As a doula who has only had vaginal births, I attended a couple of meetings to listen and learn more about how to support my clients who have cesareans and are planning VBACs. While the focus of birth is often on the physical health of the birthing person and infant(s), ICAN is a nonjudgmental space to get support for the emotional aspects of birth. Knowing they are not alone and being able to tell one’s story is often a first step toward healing.

Childbirth Education

Here are some of my favorite resources for learning more about VBAC:

  • VBAC Education Project (VEP): VEP was created by Nicette Jukelevics, MA, ICCE to “empower women to make their own decisions about how they want to give birth after a cesarean and to provide VBAC-friendly birth professionals and caregivers with the tools and resources to support them.” All materials are downloadable for free. I had the pleasure of meeting Nicette at the 2016 ICAN conference and she was very passionate about getting her materials to people who can benefit from them. I’ve used VEP materials in my own teaching and am grateful for such an accessible resource!
  • Vaginal Birth After Cesarean (VBAC): Informed and Ready: This is a Lamaze childbirth education online class for parents. Curious about the content for my own teaching, I paid the $29.95 and watched it myself back in May of 2015. It covers the emotional aspects of a cesarean, factors affecting VBAC success, the risks of repeat cesareans for moms and babies, the risks of VBAC, how to choose a provider, resources for parents and more! Not a bad deal to receive guidance in childbirth after cesarean from the comfort of your own home.
  • VBACFacts.com: Jen Kamel founded this website, which provides “realistic, powerful, non-biased, research-based, trustworthy and balanced” information on VBAC for parents and professionals. Her online course for parents, “The Truth About VBAC for Families,” is $299 and includes many resources. Jen Kamel is more than an authority on VBACs, she is a strong advocate for childbirth choices! Her current work helping to reverse hospital VBAC bans will positively impact many.

Childbirth After Cesarean: Lakeshore Women Have Options

From module 12 of the VBAC Education Project (VEP).

From module 12 of the VBAC Education Project (VEP).

Women in Muskegon and elsewhere along the West Michigan lakeshore have several options for childbirth after cesarean. What are some of these options?

Repeat Cesarean

The majority of women in Muskegon County who have a prior cesarean have a repeat cesarean section (RCS). This may be because they decide this is the safest option for them based on their medical history, while others prefer the certainty and convenience of scheduling their birth. Other times, women don’t realize that they have other options or don’t have the support to access them.

Vaginal Birth After Cesarean (VBAC)

I’ve heard Muskegon birthing people being prepped for surgery be told that they can deliver vaginally in the future, but that they would have to go to a Grand Rapids hospital. That’s only part of the story. While currently, all three of the hospitals in Grand Rapids, Spectrum Health Butterworth, Metro and Mercy Health St. Mary’s, offer VBAC, distance makes this option a challenge for many people. Holland Hospital also offers VBAC as an option.  Others are intimidated by the prospect of receiving prenatal care and delivering with a large practice and facility, which feels impersonal compared to the care they are accustomed to in their community. Despite the challenges, some Muskegon people will travel out-of-county for their VBAC.

Another option that appeals to some families is to deliver in a community hospital that has a VBAC ban, or policies that discourage VBAC, but is known to have supportive providers. Dr. Michele and her colleagues at Spectrum Health Gerber Memorial have an excellent reputation for supporting those who choose to have a VBAC. Others receive their prenatal care locally, put off scheduling a RCS or do not show to appointments, with the plan to show up in labor at their local hospital. Local community hospitals include Mercy Health Hackley in Muskegon and North Ottawa Community Hospital (NOCH) in Grand Haven. I have heard of people having VBACs at Hackley, despite the ban, but not at NOCH.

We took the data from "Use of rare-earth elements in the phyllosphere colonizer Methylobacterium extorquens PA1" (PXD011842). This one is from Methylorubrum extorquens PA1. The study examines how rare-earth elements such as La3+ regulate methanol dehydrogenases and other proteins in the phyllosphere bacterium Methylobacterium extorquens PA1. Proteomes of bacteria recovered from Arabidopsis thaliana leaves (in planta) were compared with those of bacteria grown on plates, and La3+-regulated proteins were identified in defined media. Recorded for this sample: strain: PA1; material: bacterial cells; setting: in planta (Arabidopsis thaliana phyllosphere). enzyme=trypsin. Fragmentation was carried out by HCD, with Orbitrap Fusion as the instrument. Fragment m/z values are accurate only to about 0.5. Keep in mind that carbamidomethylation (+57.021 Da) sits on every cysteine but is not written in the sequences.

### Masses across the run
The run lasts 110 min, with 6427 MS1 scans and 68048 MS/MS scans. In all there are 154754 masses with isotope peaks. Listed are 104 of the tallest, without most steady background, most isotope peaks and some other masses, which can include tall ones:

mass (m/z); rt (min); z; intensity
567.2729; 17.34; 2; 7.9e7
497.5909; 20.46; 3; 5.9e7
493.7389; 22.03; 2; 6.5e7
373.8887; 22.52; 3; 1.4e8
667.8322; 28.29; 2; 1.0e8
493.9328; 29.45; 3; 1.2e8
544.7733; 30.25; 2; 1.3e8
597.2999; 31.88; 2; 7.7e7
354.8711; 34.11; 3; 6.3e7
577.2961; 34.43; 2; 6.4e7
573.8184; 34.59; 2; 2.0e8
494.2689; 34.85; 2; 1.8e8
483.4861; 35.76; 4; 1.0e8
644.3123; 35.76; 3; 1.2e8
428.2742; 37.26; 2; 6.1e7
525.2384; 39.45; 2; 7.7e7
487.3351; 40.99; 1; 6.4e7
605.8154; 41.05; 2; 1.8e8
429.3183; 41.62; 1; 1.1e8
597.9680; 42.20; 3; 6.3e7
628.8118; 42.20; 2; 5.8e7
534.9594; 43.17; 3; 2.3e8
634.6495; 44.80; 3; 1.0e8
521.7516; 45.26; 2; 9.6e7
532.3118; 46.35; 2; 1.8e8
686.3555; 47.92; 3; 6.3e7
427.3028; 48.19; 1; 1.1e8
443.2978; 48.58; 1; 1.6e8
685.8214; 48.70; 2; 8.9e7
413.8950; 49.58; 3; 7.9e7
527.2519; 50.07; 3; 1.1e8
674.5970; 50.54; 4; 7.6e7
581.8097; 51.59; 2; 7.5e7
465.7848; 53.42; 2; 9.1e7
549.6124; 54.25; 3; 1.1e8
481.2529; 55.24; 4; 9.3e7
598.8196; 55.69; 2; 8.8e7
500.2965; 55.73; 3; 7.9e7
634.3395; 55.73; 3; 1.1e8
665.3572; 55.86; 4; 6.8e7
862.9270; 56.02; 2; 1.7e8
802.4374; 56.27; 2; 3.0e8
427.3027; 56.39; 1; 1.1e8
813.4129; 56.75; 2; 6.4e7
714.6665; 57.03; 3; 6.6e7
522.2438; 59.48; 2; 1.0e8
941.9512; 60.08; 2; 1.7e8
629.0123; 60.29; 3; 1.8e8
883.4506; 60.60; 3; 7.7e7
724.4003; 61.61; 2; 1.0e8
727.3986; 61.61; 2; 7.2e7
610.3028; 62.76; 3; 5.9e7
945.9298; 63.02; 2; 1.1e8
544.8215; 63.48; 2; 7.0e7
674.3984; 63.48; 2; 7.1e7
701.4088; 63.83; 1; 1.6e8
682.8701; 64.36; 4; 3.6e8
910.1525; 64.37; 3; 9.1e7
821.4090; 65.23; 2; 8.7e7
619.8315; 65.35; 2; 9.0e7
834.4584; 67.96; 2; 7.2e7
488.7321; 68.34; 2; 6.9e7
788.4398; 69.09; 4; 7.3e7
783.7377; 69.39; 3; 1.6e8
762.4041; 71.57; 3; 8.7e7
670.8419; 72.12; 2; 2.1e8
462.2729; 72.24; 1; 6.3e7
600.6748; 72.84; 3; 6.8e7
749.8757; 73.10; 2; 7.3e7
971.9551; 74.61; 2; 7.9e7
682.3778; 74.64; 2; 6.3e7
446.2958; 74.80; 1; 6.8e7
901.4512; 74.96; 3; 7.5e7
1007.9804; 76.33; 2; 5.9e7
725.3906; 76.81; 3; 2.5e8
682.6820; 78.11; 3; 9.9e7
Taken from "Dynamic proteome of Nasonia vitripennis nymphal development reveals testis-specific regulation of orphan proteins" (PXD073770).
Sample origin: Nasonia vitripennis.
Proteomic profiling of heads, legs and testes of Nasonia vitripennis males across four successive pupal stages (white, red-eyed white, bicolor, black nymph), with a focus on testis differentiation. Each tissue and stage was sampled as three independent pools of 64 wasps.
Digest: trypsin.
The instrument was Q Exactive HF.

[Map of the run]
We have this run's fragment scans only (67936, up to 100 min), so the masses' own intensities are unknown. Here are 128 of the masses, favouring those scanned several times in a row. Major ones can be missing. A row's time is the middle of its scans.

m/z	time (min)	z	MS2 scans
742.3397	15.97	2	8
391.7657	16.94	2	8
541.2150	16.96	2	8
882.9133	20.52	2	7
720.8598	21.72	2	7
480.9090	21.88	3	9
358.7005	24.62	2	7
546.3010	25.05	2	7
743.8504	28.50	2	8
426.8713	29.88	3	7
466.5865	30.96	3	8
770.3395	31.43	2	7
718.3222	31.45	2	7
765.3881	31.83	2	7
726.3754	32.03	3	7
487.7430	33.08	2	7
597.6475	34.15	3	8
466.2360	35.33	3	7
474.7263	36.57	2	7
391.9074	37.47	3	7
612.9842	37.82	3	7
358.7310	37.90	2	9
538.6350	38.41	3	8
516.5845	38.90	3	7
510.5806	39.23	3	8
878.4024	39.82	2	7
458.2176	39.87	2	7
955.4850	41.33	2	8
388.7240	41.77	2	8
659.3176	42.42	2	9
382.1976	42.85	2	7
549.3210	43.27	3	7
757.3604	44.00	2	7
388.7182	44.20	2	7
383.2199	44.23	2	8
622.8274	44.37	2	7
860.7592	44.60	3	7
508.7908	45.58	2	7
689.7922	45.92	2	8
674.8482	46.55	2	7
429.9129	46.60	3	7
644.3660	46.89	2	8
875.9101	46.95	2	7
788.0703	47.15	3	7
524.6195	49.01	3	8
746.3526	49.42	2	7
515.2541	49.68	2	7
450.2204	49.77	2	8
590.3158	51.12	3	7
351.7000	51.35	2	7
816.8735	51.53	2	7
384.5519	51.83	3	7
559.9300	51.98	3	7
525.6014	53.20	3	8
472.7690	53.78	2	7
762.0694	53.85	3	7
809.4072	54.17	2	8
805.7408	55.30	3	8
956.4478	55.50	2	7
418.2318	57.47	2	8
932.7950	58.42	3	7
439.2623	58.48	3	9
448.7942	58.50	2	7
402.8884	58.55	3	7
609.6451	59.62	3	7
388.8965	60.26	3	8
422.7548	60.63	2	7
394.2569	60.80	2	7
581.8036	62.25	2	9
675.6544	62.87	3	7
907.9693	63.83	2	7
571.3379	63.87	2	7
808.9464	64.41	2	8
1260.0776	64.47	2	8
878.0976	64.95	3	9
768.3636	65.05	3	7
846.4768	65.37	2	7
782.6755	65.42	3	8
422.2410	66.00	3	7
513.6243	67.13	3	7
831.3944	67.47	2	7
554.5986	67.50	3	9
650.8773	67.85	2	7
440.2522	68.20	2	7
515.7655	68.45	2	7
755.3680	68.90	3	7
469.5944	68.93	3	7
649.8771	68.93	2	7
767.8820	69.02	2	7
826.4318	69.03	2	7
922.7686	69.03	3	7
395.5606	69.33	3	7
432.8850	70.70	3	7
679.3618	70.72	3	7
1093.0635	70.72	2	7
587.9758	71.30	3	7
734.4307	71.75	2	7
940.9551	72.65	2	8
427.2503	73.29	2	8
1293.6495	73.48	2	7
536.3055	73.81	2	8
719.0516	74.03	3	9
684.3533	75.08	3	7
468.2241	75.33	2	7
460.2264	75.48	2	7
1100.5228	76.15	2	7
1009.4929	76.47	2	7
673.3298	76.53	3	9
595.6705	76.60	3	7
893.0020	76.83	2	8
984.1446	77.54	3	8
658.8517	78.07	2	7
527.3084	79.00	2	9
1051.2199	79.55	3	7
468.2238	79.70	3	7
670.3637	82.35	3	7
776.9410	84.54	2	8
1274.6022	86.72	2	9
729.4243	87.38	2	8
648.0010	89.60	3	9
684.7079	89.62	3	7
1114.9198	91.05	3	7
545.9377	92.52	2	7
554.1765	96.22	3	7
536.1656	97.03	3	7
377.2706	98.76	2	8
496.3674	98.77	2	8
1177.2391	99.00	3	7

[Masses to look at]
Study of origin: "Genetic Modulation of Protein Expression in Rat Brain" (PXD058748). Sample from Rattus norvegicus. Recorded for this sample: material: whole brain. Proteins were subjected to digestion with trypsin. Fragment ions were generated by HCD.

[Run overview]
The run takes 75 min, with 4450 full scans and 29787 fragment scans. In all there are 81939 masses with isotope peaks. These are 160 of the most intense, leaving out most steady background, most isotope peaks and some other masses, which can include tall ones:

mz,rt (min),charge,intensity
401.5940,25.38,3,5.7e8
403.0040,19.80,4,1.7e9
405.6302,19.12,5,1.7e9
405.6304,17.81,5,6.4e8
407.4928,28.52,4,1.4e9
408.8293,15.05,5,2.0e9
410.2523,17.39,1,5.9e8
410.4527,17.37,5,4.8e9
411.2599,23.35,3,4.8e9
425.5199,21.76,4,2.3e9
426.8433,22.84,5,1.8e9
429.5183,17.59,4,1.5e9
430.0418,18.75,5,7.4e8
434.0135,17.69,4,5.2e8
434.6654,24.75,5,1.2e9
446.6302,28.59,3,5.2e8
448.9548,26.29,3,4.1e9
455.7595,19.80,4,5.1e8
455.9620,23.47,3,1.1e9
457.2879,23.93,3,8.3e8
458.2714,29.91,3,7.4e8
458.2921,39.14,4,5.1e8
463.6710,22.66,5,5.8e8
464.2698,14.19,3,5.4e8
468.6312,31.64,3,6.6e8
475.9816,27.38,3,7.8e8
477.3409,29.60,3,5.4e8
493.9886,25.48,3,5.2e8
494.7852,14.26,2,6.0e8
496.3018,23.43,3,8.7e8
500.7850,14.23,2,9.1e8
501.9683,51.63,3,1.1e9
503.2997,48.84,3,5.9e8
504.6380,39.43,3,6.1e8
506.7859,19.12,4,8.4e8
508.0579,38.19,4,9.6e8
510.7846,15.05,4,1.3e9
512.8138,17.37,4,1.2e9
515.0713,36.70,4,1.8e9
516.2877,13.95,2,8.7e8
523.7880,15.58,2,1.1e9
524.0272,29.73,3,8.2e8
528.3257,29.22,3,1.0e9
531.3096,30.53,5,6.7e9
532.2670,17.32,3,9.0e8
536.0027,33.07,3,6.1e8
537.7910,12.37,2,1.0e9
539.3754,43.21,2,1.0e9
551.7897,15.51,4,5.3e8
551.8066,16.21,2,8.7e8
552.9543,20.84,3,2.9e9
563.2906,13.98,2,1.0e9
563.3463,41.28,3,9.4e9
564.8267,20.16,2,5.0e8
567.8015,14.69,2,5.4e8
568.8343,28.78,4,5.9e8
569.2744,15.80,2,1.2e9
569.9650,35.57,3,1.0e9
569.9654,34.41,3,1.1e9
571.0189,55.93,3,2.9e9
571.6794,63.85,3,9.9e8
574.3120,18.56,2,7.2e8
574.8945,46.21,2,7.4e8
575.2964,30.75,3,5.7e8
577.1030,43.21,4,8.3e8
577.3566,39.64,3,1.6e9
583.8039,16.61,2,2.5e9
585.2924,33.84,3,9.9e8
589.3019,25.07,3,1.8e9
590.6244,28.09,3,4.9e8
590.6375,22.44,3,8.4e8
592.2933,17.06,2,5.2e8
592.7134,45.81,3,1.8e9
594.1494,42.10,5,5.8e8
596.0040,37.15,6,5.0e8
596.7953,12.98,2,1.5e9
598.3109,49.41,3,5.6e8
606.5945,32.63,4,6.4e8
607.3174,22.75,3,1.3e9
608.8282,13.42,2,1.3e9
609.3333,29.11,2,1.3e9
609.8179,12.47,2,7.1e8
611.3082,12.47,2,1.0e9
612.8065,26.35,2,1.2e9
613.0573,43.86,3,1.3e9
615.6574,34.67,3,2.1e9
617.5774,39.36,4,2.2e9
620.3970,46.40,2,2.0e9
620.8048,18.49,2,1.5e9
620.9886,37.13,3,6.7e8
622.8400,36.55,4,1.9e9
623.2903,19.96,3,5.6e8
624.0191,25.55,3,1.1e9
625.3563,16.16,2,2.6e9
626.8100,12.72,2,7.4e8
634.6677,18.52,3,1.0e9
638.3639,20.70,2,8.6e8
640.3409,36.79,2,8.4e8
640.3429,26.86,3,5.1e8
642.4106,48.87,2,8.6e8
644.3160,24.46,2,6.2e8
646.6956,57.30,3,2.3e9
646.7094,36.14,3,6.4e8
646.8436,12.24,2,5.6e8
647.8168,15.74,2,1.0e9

Free-standing birth centers are an option for women who want to deliver with a midwife in a home-like atmosphere outside of, but close to, a hospital. There is some evidence that choosing midwifery care through a free-standing birth center increases VBAC success rates. Simply Born Birth House is the only free-standing birth center in West Michigan. Sara Badger, a Certified Professional Midwife (CPM) is the provider there. Birth centers have criteria they use to screen women to see if they are good candidates for this type of care. If this is something you are considering, I recommend scheduling a consultation before pregnancy to learn more.

The final option is to plan a home birth after cesarean, or HBAC. In the event of a rare complication, like a uterine rupture, this may not be the safest option, but some people are willing to take the risk to birth on their terms, in the privacy of their own home, with a provider who believes in their body’s ability to birth. As with birth centers, home birth midwives have criteria for screening clients who are candidates for HBAC. You may have to interview several in order to find the right one for you.

As with any birth, there are many decisions to be made. Since providers vary a great deal in their support of VBAC, it isn’t a bad idea to do some research prior to your next pregnancy. A provider may also have good advice to increase your chance of having a successful VBAC, like the amount of time to wait between pregnancies and how to optimize your health.

While those in Muskegon and along the lakeshore may not have all of the options available to birthing people in large, metropolitan areas, they do have possibilities. Knowing what those are is the first step to choosing the course of care best for you and your family.

VBAC Bans Limit Options for Muskegon Women

VBAC Bans Limit Options for Muskegon Women

Healthy People 2020 (HP2020) is a national initiative through the Centers for Disease Control (CDC) to improve the health of all Americans by creating targets for improving leading health indicators in a specified time frame. Increasing vaginal births after cesarean (VBAC) for low-risk women is one of those indicators.